It's snowing fast n'furious this morning, a real blizzard! We're already ankle-deep, scary mary. The horses don't seem to mind too much, not one single chicken dared to venture outside yet ("what the hell is this white stuff? noooOOooOOOoo! i gonna die!) and the dogs are busy being lazy in the house so really, the only ones who care are us.
I care that it will all melt in a couple of days since we're getting nice warmish weather again.
Jack gave us a good scare Thursday evening, I tell you it wasn't a pleasant few hours for anybody. The shitty thing is that it was preventable, had I known about this condition in the first place:
Equine Choke, from Wikipedia:
Choke is a condition in horses in which the esophagus is blocked, usually by food material. Although the horse is still able to breathe, it is unable to swallow, and may become severely dehydrated. A secondary condition, aspiration pneumonia, may also develop if food material and saliva accumulate in the pharynx, spilling into the trachea and into the lungs. Choke is one of the "top 10" emergencies received by equine veterinarians.
So yeah, I had to call the vet for an after-hours emergency call - at Jack's age you don't mess around with these things, he had suffered for 3 hours and it just wasn't passing, enough was enough. In a nutshell he had been out all day, was very hungry, came in his stall and inhaled his grain which I had not wetted enough, it got stuck in his throat and there you go.
Did you know that horses "vomit" through their nose?
Yeah, me neither.
The vet had to give him a muscle relaxant IV shot and then a sedative, 30 minutes later we intubated him (like a garden hose through the nostril down the esophagus) and flushed out the obstruction, pumped his tummy full of water as he was dehydrated. He was started on antibiotics to prevent pneumonia and given anti-inflammatory meds for his throat.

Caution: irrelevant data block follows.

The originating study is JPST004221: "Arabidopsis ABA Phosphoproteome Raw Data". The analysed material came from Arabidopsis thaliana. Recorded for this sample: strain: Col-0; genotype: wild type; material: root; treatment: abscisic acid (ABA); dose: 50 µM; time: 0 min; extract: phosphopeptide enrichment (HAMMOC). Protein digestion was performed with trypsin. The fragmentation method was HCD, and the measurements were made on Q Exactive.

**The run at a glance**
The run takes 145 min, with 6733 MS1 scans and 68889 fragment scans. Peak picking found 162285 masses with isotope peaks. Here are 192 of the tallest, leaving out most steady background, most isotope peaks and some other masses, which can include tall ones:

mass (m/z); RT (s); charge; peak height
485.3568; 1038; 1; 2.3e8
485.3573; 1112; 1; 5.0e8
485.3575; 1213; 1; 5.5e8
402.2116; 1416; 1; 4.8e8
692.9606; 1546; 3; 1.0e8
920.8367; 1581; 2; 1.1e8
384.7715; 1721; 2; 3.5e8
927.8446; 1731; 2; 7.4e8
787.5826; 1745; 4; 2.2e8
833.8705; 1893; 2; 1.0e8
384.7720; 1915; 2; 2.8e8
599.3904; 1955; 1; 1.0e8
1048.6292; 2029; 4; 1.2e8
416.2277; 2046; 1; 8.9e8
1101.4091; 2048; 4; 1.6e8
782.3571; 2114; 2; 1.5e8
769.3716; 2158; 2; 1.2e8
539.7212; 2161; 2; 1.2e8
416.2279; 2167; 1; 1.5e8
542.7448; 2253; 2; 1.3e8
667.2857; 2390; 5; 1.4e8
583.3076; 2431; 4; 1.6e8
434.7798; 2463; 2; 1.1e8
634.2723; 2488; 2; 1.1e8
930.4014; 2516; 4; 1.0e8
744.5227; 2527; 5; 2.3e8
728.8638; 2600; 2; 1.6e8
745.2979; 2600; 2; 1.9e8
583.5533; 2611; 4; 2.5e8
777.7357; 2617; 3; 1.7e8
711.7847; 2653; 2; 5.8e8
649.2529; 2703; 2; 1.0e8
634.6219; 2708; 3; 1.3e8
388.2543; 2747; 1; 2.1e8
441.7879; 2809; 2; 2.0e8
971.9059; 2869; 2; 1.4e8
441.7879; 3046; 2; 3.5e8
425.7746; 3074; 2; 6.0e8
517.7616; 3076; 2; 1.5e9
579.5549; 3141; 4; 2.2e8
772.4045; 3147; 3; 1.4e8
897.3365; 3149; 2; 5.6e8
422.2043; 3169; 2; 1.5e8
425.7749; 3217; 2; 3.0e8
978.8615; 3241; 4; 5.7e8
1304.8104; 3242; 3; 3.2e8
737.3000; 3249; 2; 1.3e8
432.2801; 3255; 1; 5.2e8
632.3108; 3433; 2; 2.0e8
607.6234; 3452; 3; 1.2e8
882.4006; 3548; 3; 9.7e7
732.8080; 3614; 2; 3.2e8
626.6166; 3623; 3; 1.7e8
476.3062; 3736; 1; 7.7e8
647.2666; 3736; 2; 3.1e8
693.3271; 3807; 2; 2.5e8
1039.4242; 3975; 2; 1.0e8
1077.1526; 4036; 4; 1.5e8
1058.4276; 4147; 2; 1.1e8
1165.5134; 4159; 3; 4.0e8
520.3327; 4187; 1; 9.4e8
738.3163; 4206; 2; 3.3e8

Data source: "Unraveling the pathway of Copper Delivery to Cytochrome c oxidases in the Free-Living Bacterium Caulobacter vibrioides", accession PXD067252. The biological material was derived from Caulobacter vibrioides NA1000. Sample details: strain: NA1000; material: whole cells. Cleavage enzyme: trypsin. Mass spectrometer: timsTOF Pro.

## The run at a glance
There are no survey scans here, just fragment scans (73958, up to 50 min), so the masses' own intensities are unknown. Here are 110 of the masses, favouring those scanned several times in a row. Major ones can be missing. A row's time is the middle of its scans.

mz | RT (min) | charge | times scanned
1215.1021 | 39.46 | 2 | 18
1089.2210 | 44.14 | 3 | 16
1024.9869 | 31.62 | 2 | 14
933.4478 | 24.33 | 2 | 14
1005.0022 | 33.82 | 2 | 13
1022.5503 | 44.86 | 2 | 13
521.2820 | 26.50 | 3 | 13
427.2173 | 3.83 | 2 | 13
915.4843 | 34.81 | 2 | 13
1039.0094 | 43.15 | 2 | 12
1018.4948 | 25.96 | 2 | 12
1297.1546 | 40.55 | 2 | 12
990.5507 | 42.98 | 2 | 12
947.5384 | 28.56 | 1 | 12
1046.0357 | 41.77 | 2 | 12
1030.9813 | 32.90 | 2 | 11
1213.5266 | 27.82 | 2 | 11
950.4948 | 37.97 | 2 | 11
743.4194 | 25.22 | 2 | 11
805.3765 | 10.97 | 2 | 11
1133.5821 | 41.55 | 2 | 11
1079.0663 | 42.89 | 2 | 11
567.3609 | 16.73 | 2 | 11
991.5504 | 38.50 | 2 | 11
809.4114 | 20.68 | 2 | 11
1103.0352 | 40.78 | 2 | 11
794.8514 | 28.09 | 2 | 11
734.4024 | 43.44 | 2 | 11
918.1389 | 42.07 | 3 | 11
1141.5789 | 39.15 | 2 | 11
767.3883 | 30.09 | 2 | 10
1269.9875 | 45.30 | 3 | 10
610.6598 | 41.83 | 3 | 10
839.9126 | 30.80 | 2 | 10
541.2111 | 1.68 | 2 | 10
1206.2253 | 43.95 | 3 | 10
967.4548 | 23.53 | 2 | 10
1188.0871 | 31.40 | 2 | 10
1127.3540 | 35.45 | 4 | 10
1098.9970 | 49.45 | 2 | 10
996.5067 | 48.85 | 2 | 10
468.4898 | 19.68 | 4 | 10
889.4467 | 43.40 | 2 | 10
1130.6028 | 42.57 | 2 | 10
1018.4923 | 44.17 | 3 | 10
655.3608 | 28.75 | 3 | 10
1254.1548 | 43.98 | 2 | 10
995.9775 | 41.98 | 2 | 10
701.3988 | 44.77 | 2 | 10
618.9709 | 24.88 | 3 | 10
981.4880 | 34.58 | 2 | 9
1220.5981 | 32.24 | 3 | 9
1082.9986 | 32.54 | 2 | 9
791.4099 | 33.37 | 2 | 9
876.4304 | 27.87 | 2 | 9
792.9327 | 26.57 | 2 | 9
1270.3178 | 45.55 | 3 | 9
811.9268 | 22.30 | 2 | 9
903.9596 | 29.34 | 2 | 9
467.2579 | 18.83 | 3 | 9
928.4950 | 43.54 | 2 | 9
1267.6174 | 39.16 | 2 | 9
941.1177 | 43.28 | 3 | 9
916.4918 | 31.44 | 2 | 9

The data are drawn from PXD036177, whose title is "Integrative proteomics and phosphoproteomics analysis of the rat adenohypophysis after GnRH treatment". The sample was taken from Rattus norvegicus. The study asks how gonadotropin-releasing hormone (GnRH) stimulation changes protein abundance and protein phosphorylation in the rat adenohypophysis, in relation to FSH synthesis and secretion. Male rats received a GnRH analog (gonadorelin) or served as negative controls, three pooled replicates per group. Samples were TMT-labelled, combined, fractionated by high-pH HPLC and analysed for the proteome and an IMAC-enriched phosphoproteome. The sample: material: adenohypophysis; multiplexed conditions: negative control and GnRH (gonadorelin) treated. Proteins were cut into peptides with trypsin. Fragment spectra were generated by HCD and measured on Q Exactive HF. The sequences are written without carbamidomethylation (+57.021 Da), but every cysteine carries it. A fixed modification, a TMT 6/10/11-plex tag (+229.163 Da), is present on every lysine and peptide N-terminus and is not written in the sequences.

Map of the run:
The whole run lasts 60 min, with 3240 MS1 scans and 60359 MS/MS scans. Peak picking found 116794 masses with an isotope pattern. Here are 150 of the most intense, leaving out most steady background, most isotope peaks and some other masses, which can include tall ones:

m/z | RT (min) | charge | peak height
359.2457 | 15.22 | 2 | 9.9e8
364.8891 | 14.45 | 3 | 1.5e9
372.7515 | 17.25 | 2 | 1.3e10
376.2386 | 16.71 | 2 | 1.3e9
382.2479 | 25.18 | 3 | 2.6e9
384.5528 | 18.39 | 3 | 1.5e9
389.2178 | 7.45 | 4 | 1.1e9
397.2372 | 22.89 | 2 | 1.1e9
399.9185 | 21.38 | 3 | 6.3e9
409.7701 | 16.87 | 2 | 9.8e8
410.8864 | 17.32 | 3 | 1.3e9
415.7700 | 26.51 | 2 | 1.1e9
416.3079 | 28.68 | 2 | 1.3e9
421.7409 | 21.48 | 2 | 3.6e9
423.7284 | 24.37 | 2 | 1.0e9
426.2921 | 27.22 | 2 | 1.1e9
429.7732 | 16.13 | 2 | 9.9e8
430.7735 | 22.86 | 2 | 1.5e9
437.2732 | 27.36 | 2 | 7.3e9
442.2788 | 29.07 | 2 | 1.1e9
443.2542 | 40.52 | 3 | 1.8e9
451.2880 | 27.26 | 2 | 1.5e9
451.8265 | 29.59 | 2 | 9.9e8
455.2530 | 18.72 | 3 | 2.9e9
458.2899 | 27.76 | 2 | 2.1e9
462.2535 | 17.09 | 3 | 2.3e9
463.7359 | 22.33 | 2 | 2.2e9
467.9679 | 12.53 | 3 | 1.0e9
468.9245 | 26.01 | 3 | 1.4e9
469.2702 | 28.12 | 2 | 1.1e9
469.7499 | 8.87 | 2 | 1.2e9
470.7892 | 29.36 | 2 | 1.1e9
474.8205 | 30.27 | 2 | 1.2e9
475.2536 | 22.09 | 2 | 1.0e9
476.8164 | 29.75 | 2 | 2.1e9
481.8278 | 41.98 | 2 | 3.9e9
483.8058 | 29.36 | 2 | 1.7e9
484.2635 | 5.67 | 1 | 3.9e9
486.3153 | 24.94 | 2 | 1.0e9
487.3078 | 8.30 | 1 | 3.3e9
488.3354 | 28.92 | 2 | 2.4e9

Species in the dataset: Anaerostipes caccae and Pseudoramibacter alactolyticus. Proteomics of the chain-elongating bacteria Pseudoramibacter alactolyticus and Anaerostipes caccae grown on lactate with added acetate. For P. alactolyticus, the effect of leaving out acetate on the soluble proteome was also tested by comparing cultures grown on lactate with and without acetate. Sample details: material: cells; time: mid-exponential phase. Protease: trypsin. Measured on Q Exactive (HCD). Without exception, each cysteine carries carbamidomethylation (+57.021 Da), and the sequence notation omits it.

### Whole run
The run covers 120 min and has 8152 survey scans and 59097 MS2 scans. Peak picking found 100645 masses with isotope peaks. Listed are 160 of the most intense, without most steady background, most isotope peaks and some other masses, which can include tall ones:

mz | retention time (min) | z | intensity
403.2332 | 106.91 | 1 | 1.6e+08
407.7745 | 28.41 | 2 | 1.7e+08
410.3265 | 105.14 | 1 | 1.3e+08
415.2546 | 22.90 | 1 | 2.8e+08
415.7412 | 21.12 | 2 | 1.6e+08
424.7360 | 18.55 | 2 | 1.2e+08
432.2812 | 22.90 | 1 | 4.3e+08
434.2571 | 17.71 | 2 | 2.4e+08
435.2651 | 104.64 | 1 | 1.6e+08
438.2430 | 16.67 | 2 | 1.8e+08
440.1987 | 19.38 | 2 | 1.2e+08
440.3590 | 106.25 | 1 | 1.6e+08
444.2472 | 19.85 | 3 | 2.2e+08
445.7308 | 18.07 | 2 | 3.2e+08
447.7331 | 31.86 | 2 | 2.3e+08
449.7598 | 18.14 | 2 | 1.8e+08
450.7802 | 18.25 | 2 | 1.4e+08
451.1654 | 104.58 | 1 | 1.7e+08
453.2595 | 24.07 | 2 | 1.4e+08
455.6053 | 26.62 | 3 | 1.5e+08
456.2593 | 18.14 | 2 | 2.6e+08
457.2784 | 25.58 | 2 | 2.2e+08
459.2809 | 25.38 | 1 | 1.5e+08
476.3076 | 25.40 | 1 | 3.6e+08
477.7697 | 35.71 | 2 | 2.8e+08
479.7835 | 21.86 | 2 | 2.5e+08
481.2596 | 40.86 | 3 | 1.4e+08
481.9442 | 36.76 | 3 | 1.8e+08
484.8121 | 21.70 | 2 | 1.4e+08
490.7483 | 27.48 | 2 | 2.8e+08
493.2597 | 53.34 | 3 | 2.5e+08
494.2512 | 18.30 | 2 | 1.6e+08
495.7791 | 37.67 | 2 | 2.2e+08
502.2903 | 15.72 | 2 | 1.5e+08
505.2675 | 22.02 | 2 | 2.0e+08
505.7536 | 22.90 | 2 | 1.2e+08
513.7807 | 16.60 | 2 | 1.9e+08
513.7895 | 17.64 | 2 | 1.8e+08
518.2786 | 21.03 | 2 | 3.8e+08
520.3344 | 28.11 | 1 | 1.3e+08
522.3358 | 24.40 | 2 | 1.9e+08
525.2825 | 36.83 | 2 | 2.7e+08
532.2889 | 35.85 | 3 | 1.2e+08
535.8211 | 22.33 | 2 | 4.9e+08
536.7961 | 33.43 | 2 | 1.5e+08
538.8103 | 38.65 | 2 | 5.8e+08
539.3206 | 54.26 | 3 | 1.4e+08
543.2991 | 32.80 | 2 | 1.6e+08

I am now a pro at intramuscular shots in Jack's butt, LOL!
14 days of meds... my poor baby.
The one good thing that came out of this mess is that my vet examined his teeth and guess what, they are in bad shape and need a good floating.
I'm pissed because Jack's teeth were supposedly examined by another vet last week (before we brought him home) and I was told they were fine, no need for any floating. That was a very irresponsible and dangerous assumption to go on since bad teeth, specially at Jack's age, are a prime cause for fatal colic, not to mention poorly-chewed food isn't digested very well and this old man needs all the nutrition he can get.
He's scheduled for Monday morning.
Lesson learned... Never rely on others and get your own vet in for a thorough examination when you bring a new pet home, for everyone's sake.
I'm just glad ol'Cadillac Jack is OK (knock on wood).
It's snowing and blowing so hard right now, it's as if the house was wrapped in a white cotton blanket. I'm glad we're not going anywhere today even if we have winter tires on the car - many people still don't and that's scary. Yeah.
I might have to bake some cookies this afternoon, get into the spirit of winter... It's too early to haul out the Christmas tree but we can still drink hot chocolate after a play in the snow, right?
/end of Merry Winter post/